Vocational Education Voucher Delivery and Labor Market Returns: A Randomized Evaluation Among Kenyan Youth

This report describes the ongoing Technical and Vocational Vouchers Program (TVVP) in Kenya and provides early results from the intervention. Implementation began in 2008 with the recruitment of approximately 2,160 out-of-school youths (ranging in age from roughly 18 to 30). Study participants were drawn from the Kenya Life Panel Survey, an unusual on-going panel dataset of detailed educational, health, and cognitive information for over 7,000 adolescents in western Kenya. Of the 2,160 youths that applied to the TVVP, a random half were awarded a voucher for vocational training, while the other half served as the control group. Of the voucher winners, a random half were awarded a voucher that could only be used in public (government) institutions, while the other half received a voucher that could be used in either private or public institutions. The project also included a cross-cutting information intervention, which exposed a randomly selected half of all treatment and control individuals to information about the actual returns to vocational education. This report focuses on program take-up, the demand for vocational training and the impacts of the information intervention on institution and course selection, participant attendance, the short-term impacts of training on labor market expectations and outcomes for a representative subset of program participants, and training center characteristics. The report also provides some suggestive evidence on the supply-side impacts of the program.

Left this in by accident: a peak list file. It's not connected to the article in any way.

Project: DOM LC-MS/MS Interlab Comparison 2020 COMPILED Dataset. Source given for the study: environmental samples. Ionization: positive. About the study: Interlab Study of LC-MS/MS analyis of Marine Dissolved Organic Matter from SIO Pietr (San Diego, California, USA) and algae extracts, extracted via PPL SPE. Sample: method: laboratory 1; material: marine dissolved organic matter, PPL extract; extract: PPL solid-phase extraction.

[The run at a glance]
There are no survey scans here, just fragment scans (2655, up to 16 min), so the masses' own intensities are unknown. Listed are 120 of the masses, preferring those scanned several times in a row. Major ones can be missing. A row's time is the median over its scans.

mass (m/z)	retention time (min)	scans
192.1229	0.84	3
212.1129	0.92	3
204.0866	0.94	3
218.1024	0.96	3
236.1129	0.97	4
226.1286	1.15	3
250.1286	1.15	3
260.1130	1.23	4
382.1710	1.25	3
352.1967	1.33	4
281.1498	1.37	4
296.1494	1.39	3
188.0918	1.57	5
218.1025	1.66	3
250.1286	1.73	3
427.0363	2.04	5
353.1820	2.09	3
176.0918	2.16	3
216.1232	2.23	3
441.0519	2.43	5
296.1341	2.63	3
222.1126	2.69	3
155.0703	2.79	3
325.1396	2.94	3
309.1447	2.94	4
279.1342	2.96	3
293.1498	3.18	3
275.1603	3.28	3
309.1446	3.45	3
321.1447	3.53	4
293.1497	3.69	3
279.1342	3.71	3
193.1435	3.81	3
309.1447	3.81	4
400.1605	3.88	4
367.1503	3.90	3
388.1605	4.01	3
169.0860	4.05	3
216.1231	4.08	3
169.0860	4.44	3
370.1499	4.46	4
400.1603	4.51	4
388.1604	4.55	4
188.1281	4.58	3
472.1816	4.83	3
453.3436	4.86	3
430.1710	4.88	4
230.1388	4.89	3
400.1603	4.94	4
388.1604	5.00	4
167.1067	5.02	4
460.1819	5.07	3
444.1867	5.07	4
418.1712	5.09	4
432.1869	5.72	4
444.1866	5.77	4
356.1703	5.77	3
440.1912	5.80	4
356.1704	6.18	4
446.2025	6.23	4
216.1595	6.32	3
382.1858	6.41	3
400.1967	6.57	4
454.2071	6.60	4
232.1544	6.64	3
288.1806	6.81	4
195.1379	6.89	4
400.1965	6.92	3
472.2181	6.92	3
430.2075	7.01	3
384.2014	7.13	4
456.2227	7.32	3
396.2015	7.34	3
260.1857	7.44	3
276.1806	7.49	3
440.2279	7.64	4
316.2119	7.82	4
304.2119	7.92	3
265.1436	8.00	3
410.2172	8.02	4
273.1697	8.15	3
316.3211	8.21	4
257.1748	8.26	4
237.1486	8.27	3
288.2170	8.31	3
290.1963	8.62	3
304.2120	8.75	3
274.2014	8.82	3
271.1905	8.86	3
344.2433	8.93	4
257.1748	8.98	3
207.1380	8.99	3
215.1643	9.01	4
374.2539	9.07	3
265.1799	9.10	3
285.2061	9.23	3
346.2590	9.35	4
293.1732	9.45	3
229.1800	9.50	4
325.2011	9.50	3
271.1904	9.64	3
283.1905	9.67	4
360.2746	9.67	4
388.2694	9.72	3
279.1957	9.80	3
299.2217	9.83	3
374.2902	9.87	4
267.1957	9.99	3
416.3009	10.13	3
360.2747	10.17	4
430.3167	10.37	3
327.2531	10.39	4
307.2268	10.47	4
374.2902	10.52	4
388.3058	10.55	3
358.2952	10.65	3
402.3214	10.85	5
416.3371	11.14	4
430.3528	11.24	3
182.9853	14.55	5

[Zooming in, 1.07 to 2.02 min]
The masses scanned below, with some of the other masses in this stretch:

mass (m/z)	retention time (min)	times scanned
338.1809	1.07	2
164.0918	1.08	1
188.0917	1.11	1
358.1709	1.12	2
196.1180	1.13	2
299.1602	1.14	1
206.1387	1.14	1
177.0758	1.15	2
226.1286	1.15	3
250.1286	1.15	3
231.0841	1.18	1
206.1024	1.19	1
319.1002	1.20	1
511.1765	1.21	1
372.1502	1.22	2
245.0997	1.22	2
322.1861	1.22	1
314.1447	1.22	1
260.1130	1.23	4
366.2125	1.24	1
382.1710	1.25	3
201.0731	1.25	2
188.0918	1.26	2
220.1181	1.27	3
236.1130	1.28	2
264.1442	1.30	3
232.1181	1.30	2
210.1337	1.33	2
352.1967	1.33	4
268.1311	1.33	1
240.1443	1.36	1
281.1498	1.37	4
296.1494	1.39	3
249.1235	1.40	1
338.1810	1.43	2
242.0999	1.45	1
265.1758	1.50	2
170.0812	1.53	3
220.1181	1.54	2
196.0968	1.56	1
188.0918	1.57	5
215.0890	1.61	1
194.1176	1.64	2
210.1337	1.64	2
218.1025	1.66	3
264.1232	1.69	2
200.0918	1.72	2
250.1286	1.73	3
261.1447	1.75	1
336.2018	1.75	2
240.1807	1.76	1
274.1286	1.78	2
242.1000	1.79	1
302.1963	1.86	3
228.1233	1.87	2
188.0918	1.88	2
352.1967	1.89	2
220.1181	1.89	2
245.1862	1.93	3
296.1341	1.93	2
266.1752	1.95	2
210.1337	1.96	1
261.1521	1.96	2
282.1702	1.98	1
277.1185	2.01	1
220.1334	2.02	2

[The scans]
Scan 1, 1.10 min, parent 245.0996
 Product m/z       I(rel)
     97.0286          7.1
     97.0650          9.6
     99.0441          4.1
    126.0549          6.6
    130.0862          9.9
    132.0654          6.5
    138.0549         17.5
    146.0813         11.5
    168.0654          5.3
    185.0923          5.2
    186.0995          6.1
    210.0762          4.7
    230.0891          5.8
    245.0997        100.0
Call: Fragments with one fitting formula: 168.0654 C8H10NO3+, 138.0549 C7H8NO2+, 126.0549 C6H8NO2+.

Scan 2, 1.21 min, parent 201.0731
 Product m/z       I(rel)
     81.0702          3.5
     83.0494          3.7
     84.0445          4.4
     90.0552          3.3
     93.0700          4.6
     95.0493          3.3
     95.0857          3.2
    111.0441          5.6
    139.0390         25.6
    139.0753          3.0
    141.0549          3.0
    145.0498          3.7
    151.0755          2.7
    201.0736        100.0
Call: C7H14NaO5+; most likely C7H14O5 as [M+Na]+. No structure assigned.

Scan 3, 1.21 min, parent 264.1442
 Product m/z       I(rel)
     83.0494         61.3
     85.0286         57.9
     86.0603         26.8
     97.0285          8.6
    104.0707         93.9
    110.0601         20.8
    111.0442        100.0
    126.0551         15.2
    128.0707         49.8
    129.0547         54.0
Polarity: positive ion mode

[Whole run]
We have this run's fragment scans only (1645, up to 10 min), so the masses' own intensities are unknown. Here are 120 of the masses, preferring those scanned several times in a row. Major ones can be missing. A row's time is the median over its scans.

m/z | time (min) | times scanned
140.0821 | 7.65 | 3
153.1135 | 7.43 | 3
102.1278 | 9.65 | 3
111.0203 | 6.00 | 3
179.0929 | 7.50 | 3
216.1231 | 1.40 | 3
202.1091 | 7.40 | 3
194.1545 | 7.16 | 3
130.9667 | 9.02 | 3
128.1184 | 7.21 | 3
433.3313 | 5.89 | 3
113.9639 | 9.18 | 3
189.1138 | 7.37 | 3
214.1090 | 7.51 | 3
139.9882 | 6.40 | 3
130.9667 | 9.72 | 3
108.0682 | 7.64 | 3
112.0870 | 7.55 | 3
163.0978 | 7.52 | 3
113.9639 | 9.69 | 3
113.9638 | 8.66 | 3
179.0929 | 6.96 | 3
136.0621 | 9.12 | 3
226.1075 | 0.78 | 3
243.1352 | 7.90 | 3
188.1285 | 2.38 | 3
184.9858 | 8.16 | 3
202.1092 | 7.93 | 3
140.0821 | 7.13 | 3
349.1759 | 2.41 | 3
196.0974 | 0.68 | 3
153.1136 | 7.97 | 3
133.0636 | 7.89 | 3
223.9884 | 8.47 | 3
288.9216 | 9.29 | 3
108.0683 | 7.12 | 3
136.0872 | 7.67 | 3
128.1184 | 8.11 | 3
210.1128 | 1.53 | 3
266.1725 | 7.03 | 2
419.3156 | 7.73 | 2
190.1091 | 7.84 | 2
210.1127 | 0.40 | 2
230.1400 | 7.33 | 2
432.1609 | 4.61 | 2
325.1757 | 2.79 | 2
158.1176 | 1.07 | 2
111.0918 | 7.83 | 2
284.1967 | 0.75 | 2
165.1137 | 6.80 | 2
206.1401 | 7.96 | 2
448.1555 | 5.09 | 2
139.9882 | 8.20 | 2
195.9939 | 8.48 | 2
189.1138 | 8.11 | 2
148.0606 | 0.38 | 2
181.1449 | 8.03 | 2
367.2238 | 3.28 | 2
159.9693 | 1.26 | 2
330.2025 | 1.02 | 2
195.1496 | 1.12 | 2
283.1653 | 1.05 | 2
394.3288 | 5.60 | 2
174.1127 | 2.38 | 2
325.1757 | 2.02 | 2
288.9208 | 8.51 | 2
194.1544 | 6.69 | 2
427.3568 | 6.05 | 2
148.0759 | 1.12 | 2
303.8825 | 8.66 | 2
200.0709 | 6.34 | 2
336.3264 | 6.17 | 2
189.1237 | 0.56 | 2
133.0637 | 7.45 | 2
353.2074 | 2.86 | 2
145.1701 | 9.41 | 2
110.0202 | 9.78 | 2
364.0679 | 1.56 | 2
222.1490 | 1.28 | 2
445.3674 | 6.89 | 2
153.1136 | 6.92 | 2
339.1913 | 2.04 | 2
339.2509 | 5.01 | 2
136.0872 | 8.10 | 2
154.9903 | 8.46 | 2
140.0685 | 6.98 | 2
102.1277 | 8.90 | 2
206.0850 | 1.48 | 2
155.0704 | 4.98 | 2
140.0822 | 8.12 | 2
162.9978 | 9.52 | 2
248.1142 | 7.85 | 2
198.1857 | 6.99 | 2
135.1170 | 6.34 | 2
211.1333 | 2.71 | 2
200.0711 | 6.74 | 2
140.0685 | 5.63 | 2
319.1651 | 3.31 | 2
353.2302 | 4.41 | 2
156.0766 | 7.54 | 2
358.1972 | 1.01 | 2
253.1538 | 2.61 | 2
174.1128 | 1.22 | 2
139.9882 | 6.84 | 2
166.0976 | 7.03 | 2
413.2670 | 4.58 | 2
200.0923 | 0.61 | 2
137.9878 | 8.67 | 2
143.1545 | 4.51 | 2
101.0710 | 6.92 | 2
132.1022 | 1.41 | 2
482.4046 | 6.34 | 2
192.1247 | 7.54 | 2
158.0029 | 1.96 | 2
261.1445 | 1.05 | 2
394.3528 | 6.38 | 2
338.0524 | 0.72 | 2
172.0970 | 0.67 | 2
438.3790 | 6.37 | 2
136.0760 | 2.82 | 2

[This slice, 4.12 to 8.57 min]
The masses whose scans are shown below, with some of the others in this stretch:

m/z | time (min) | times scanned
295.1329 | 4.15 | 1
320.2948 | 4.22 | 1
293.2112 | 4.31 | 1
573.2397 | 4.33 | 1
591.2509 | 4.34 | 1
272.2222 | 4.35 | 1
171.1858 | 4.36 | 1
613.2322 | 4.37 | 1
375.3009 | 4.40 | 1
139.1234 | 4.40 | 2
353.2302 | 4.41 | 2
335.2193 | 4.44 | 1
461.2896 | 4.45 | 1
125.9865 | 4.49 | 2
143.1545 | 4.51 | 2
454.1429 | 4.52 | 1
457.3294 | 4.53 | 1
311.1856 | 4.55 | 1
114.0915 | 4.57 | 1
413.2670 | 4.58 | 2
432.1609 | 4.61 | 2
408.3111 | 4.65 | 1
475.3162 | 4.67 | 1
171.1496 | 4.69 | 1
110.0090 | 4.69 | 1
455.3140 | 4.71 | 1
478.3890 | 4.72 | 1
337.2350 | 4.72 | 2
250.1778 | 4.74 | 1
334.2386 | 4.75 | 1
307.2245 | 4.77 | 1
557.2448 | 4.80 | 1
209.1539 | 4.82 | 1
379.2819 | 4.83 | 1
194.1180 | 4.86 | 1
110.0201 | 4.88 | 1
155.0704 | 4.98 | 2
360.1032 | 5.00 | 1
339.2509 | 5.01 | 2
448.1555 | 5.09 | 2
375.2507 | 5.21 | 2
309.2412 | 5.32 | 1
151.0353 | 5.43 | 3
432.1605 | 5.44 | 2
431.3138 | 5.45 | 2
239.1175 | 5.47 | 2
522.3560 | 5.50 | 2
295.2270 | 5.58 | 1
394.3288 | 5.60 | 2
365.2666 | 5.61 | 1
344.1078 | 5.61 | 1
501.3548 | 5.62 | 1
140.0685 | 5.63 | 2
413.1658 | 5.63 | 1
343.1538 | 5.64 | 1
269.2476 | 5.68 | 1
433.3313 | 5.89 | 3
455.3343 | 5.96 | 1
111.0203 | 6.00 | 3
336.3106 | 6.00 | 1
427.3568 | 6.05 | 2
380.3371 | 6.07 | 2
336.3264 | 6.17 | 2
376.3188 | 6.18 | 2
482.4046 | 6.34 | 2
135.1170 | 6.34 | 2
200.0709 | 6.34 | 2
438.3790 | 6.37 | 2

Hicks et al (2011)


Mixed.RCT.Awarded voucher for either public (government) institution or private institution. Half of the group was also expsed to information about actual returns to vocational education.Influenced more women to enroll in traditionally male-dominated (and higher-paying) courses of study.http://siteresources.worldbank.org/INTHDOFFICE/Resources/VocEd_SIEF_Report_2011-...2,160 men and women aged 18-30 (63% women) who were out of school.